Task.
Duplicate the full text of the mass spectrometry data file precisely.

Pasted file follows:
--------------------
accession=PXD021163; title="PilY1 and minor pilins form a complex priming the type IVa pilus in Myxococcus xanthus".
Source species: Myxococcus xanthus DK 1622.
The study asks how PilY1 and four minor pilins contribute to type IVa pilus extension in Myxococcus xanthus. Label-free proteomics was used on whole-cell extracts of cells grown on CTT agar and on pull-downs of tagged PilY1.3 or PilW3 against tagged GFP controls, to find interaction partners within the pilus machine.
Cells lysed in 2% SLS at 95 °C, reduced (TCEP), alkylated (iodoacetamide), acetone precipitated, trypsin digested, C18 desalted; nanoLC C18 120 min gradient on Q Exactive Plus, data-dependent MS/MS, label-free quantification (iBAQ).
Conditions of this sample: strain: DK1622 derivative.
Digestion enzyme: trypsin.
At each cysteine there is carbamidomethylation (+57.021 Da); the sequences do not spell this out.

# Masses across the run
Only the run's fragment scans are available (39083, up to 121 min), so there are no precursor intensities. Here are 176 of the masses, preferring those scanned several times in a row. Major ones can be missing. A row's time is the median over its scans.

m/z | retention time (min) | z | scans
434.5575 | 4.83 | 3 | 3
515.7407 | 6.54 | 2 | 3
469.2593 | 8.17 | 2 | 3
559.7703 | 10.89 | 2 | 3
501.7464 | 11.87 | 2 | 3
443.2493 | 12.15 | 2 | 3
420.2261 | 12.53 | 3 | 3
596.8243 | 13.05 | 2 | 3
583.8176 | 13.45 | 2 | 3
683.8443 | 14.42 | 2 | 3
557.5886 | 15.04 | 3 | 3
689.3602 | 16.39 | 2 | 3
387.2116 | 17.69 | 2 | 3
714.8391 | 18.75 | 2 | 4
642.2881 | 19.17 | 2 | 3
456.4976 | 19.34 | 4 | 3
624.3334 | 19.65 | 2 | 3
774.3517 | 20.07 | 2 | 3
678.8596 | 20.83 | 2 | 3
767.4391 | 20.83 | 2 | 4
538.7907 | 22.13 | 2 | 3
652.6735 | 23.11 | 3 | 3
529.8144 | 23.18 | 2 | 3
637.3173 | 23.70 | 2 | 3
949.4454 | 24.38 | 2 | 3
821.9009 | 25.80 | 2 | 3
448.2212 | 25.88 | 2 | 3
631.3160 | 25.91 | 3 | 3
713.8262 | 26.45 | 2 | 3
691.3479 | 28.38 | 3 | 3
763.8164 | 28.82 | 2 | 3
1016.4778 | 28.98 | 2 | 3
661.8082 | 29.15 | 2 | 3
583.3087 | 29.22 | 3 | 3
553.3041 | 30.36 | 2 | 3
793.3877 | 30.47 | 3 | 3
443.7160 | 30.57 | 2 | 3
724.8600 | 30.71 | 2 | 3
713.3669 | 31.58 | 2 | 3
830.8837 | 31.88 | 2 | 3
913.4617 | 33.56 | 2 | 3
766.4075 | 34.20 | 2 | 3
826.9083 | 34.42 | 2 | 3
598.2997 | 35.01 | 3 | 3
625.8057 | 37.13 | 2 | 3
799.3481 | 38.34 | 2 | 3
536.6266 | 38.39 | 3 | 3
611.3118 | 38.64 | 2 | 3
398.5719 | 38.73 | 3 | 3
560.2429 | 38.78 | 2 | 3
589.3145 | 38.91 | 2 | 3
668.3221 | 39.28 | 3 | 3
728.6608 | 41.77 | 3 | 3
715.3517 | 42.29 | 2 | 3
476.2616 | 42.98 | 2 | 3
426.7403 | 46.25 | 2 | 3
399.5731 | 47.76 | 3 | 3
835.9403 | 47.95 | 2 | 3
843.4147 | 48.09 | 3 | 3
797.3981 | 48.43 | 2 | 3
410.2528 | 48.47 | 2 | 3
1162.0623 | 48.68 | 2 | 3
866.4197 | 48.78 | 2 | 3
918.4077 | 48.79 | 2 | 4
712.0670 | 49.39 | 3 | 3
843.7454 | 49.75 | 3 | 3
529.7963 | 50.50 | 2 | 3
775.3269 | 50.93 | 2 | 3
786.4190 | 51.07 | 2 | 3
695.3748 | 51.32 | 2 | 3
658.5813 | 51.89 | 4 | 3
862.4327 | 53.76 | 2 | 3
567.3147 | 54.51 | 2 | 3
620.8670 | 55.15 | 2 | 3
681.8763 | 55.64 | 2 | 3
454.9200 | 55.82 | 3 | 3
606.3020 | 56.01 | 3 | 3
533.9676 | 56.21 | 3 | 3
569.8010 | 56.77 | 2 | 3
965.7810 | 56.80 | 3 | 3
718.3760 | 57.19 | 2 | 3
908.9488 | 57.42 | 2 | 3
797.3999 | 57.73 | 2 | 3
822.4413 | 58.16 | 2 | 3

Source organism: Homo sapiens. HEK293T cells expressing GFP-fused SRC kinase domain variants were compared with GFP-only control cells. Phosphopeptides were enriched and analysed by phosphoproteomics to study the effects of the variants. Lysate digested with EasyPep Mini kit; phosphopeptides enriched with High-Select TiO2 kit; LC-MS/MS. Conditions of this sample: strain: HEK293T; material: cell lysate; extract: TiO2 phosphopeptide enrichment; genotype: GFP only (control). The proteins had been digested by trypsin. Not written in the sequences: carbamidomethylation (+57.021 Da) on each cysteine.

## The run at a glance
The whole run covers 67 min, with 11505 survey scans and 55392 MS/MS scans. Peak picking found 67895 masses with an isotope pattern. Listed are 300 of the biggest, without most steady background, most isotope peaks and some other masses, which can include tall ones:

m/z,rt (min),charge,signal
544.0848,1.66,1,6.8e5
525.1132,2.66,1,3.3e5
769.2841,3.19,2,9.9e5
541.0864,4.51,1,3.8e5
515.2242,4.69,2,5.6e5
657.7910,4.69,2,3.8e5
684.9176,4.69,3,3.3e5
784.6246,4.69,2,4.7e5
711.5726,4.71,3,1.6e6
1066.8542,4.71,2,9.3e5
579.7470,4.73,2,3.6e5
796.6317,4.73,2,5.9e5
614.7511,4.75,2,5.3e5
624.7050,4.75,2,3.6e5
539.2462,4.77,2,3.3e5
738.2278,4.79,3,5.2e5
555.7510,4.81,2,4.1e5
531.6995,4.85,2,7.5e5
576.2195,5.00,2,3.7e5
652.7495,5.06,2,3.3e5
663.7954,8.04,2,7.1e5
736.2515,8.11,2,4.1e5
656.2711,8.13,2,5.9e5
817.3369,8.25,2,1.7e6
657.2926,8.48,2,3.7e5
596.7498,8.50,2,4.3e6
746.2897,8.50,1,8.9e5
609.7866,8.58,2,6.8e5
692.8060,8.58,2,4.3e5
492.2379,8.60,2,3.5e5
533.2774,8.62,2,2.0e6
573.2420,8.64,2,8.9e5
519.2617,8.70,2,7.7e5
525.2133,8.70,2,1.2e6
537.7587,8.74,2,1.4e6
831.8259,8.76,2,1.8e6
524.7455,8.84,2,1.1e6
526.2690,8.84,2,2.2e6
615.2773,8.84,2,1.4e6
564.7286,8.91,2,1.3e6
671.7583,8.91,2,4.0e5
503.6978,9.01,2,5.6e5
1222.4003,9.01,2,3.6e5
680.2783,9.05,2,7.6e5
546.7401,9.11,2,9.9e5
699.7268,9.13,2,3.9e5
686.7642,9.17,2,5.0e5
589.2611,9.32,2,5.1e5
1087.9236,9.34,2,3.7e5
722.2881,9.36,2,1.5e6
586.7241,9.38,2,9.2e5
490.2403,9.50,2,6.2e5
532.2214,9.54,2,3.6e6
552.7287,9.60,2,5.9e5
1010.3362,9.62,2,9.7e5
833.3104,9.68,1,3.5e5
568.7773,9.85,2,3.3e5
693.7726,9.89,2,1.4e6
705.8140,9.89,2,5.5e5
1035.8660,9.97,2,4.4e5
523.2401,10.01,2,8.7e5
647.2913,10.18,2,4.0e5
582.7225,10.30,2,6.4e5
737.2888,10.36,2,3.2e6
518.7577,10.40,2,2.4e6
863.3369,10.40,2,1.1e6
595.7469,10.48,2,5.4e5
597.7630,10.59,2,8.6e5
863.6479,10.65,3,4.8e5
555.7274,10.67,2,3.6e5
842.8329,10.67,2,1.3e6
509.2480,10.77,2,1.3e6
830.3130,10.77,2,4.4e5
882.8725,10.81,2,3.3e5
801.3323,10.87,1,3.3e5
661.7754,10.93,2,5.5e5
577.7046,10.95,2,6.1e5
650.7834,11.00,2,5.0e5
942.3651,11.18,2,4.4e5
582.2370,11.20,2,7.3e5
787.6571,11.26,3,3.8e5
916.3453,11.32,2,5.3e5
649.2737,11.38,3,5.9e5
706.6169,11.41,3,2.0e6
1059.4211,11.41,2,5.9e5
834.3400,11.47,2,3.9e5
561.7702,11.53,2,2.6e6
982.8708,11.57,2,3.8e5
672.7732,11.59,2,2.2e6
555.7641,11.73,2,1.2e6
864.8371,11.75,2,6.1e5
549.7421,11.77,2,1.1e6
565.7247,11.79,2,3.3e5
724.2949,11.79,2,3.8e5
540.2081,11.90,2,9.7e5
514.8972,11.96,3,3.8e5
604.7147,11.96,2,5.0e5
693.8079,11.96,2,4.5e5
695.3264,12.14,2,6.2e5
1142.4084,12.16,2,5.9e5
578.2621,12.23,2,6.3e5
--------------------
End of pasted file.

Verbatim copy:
accession=PXD021163; title="PilY1 and minor pilins form a complex priming the type IVa pilus in Myxococcus xanthus".
Source species: Myxococcus xanthus DK 1622.
The study asks how PilY1 and four minor pilins contribute to type IVa pilus extension in Myxococcus xanthus. Label-free proteomics was used on whole-cell extracts of cells grown on CTT agar and on pull-downs of tagged PilY1.3 or PilW3 against tagged GFP controls, to find interaction partners within the pilus machine.
Cells lysed in 2% SLS at 95 °C, reduced (TCEP), alkylated (iodoacetamide), acetone precipitated, trypsin digested, C18 desalted; nanoLC C18 120 min gradient on Q Exactive Plus, data-dependent MS/MS, label-free quantification (iBAQ).
Conditions of this sample: strain: DK1622 derivative.
Digestion enzyme: trypsin.
At each cysteine there is carbamidomethylation (+57.021 Da); the sequences do not spell this out.

# Masses across the run
Only the run's fragment scans are available (39083, up to 121 min), so there are no precursor intensities. Here are 176 of the masses, preferring those scanned several times in a row. Major ones can be missing. A row's time is the median over its scans.

m/z | retention time (min) | z | scans
434.5575 | 4.83 | 3 | 3
515.7407 | 6.54 | 2 | 3
469.2593 | 8.17 | 2 | 3
559.7703 | 10.89 | 2 | 3
501.7464 | 11.87 | 2 | 3
443.2493 | 12.15 | 2 | 3
420.2261 | 12.53 | 3 | 3
596.8243 | 13.05 | 2 | 3
583.8176 | 13.45 | 2 | 3
683.8443 | 14.42 | 2 | 3
557.5886 | 15.04 | 3 | 3
689.3602 | 16.39 | 2 | 3
387.2116 | 17.69 | 2 | 3
714.8391 | 18.75 | 2 | 4
642.2881 | 19.17 | 2 | 3
456.4976 | 19.34 | 4 | 3
624.3334 | 19.65 | 2 | 3
774.3517 | 20.07 | 2 | 3
678.8596 | 20.83 | 2 | 3
767.4391 | 20.83 | 2 | 4
538.7907 | 22.13 | 2 | 3
652.6735 | 23.11 | 3 | 3
529.8144 | 23.18 | 2 | 3
637.3173 | 23.70 | 2 | 3
949.4454 | 24.38 | 2 | 3
821.9009 | 25.80 | 2 | 3
448.2212 | 25.88 | 2 | 3
631.3160 | 25.91 | 3 | 3
713.8262 | 26.45 | 2 | 3
691.3479 | 28.38 | 3 | 3
763.8164 | 28.82 | 2 | 3
1016.4778 | 28.98 | 2 | 3
661.8082 | 29.15 | 2 | 3
583.3087 | 29.22 | 3 | 3
553.3041 | 30.36 | 2 | 3
793.3877 | 30.47 | 3 | 3
443.7160 | 30.57 | 2 | 3
724.8600 | 30.71 | 2 | 3
713.3669 | 31.58 | 2 | 3
830.8837 | 31.88 | 2 | 3
913.4617 | 33.56 | 2 | 3
766.4075 | 34.20 | 2 | 3
826.9083 | 34.42 | 2 | 3
598.2997 | 35.01 | 3 | 3
625.8057 | 37.13 | 2 | 3
799.3481 | 38.34 | 2 | 3
536.6266 | 38.39 | 3 | 3
611.3118 | 38.64 | 2 | 3
398.5719 | 38.73 | 3 | 3
560.2429 | 38.78 | 2 | 3
589.3145 | 38.91 | 2 | 3
668.3221 | 39.28 | 3 | 3
728.6608 | 41.77 | 3 | 3
715.3517 | 42.29 | 2 | 3
476.2616 | 42.98 | 2 | 3
426.7403 | 46.25 | 2 | 3
399.5731 | 47.76 | 3 | 3
835.9403 | 47.95 | 2 | 3
843.4147 | 48.09 | 3 | 3
797.3981 | 48.43 | 2 | 3
410.2528 | 48.47 | 2 | 3
1162.0623 | 48.68 | 2 | 3
866.4197 | 48.78 | 2 | 3
918.4077 | 48.79 | 2 | 4
712.0670 | 49.39 | 3 | 3
843.7454 | 49.75 | 3 | 3
529.7963 | 50.50 | 2 | 3
775.3269 | 50.93 | 2 | 3
786.4190 | 51.07 | 2 | 3
695.3748 | 51.32 | 2 | 3
658.5813 | 51.89 | 4 | 3
862.4327 | 53.76 | 2 | 3
567.3147 | 54.51 | 2 | 3
620.8670 | 55.15 | 2 | 3
681.8763 | 55.64 | 2 | 3
454.9200 | 55.82 | 3 | 3
606.3020 | 56.01 | 3 | 3
533.9676 | 56.21 | 3 | 3
569.8010 | 56.77 | 2 | 3
965.7810 | 56.80 | 3 | 3
718.3760 | 57.19 | 2 | 3
908.9488 | 57.42 | 2 | 3
797.3999 | 57.73 | 2 | 3
822.4413 | 58.16 | 2 | 3

Source organism: Homo sapiens. HEK293T cells expressing GFP-fused SRC kinase domain variants were compared with GFP-only control cells. Phosphopeptides were enriched and analysed by phosphoproteomics to study the effects of the variants. Lysate digested with EasyPep Mini kit; phosphopeptides enriched with High-Select TiO2 kit; LC-MS/MS. Conditions of this sample: strain: HEK293T; material: cell lysate; extract: TiO2 phosphopeptide enrichment; genotype: GFP only (control). The proteins had been digested by trypsin. Not written in the sequences: carbamidomethylation (+57.021 Da) on each cysteine.

## The run at a glance
The whole run covers 67 min, with 11505 survey scans and 55392 MS/MS scans. Peak picking found 67895 masses with an isotope pattern. Listed are 300 of the biggest, without most steady background, most isotope peaks and some other masses, which can include tall ones:

m/z,rt (min),charge,signal
544.0848,1.66,1,6.8e5
525.1132,2.66,1,3.3e5
769.2841,3.19,2,9.9e5
541.0864,4.51,1,3.8e5
515.2242,4.69,2,5.6e5
657.7910,4.69,2,3.8e5
684.9176,4.69,3,3.3e5
784.6246,4.69,2,4.7e5
711.5726,4.71,3,1.6e6
1066.8542,4.71,2,9.3e5
579.7470,4.73,2,3.6e5
796.6317,4.73,2,5.9e5
614.7511,4.75,2,5.3e5
624.7050,4.75,2,3.6e5
539.2462,4.77,2,3.3e5
738.2278,4.79,3,5.2e5
555.7510,4.81,2,4.1e5
531.6995,4.85,2,7.5e5
576.2195,5.00,2,3.7e5
652.7495,5.06,2,3.3e5
663.7954,8.04,2,7.1e5
736.2515,8.11,2,4.1e5
656.2711,8.13,2,5.9e5
817.3369,8.25,2,1.7e6
657.2926,8.48,2,3.7e5
596.7498,8.50,2,4.3e6
746.2897,8.50,1,8.9e5
609.7866,8.58,2,6.8e5
692.8060,8.58,2,4.3e5
492.2379,8.60,2,3.5e5
533.2774,8.62,2,2.0e6
573.2420,8.64,2,8.9e5
519.2617,8.70,2,7.7e5
525.2133,8.70,2,1.2e6
537.7587,8.74,2,1.4e6
831.8259,8.76,2,1.8e6
524.7455,8.84,2,1.1e6
526.2690,8.84,2,2.2e6
615.2773,8.84,2,1.4e6
564.7286,8.91,2,1.3e6
671.7583,8.91,2,4.0e5
503.6978,9.01,2,5.6e5
1222.4003,9.01,2,3.6e5
680.2783,9.05,2,7.6e5
546.7401,9.11,2,9.9e5
699.7268,9.13,2,3.9e5
686.7642,9.17,2,5.0e5
589.2611,9.32,2,5.1e5
1087.9236,9.34,2,3.7e5
722.2881,9.36,2,1.5e6
586.7241,9.38,2,9.2e5
490.2403,9.50,2,6.2e5
532.2214,9.54,2,3.6e6
552.7287,9.60,2,5.9e5
1010.3362,9.62,2,9.7e5
833.3104,9.68,1,3.5e5
568.7773,9.85,2,3.3e5
693.7726,9.89,2,1.4e6
705.8140,9.89,2,5.5e5
1035.8660,9.97,2,4.4e5
523.2401,10.01,2,8.7e5
647.2913,10.18,2,4.0e5
582.7225,10.30,2,6.4e5
737.2888,10.36,2,3.2e6
518.7577,10.40,2,2.4e6
863.3369,10.40,2,1.1e6
595.7469,10.48,2,5.4e5
597.7630,10.59,2,8.6e5
863.6479,10.65,3,4.8e5
555.7274,10.67,2,3.6e5
842.8329,10.67,2,1.3e6
509.2480,10.77,2,1.3e6
830.3130,10.77,2,4.4e5
882.8725,10.81,2,3.3e5
801.3323,10.87,1,3.3e5
661.7754,10.93,2,5.5e5
577.7046,10.95,2,6.1e5
650.7834,11.00,2,5.0e5
942.3651,11.18,2,4.4e5
582.2370,11.20,2,7.3e5
787.6571,11.26,3,3.8e5
916.3453,11.32,2,5.3e5
649.2737,11.38,3,5.9e5
706.6169,11.41,3,2.0e6
1059.4211,11.41,2,5.9e5
834.3400,11.47,2,3.9e5
561.7702,11.53,2,2.6e6
982.8708,11.57,2,3.8e5
672.7732,11.59,2,2.2e6
555.7641,11.73,2,1.2e6
864.8371,11.75,2,6.1e5
549.7421,11.77,2,1.1e6
565.7247,11.79,2,3.3e5
724.2949,11.79,2,3.8e5
540.2081,11.90,2,9.7e5
514.8972,11.96,3,3.8e5
604.7147,11.96,2,5.0e5
693.8079,11.96,2,4.5e5
695.3264,12.14,2,6.2e5
1142.4084,12.16,2,5.9e5
578.2621,12.23,2,6.3e5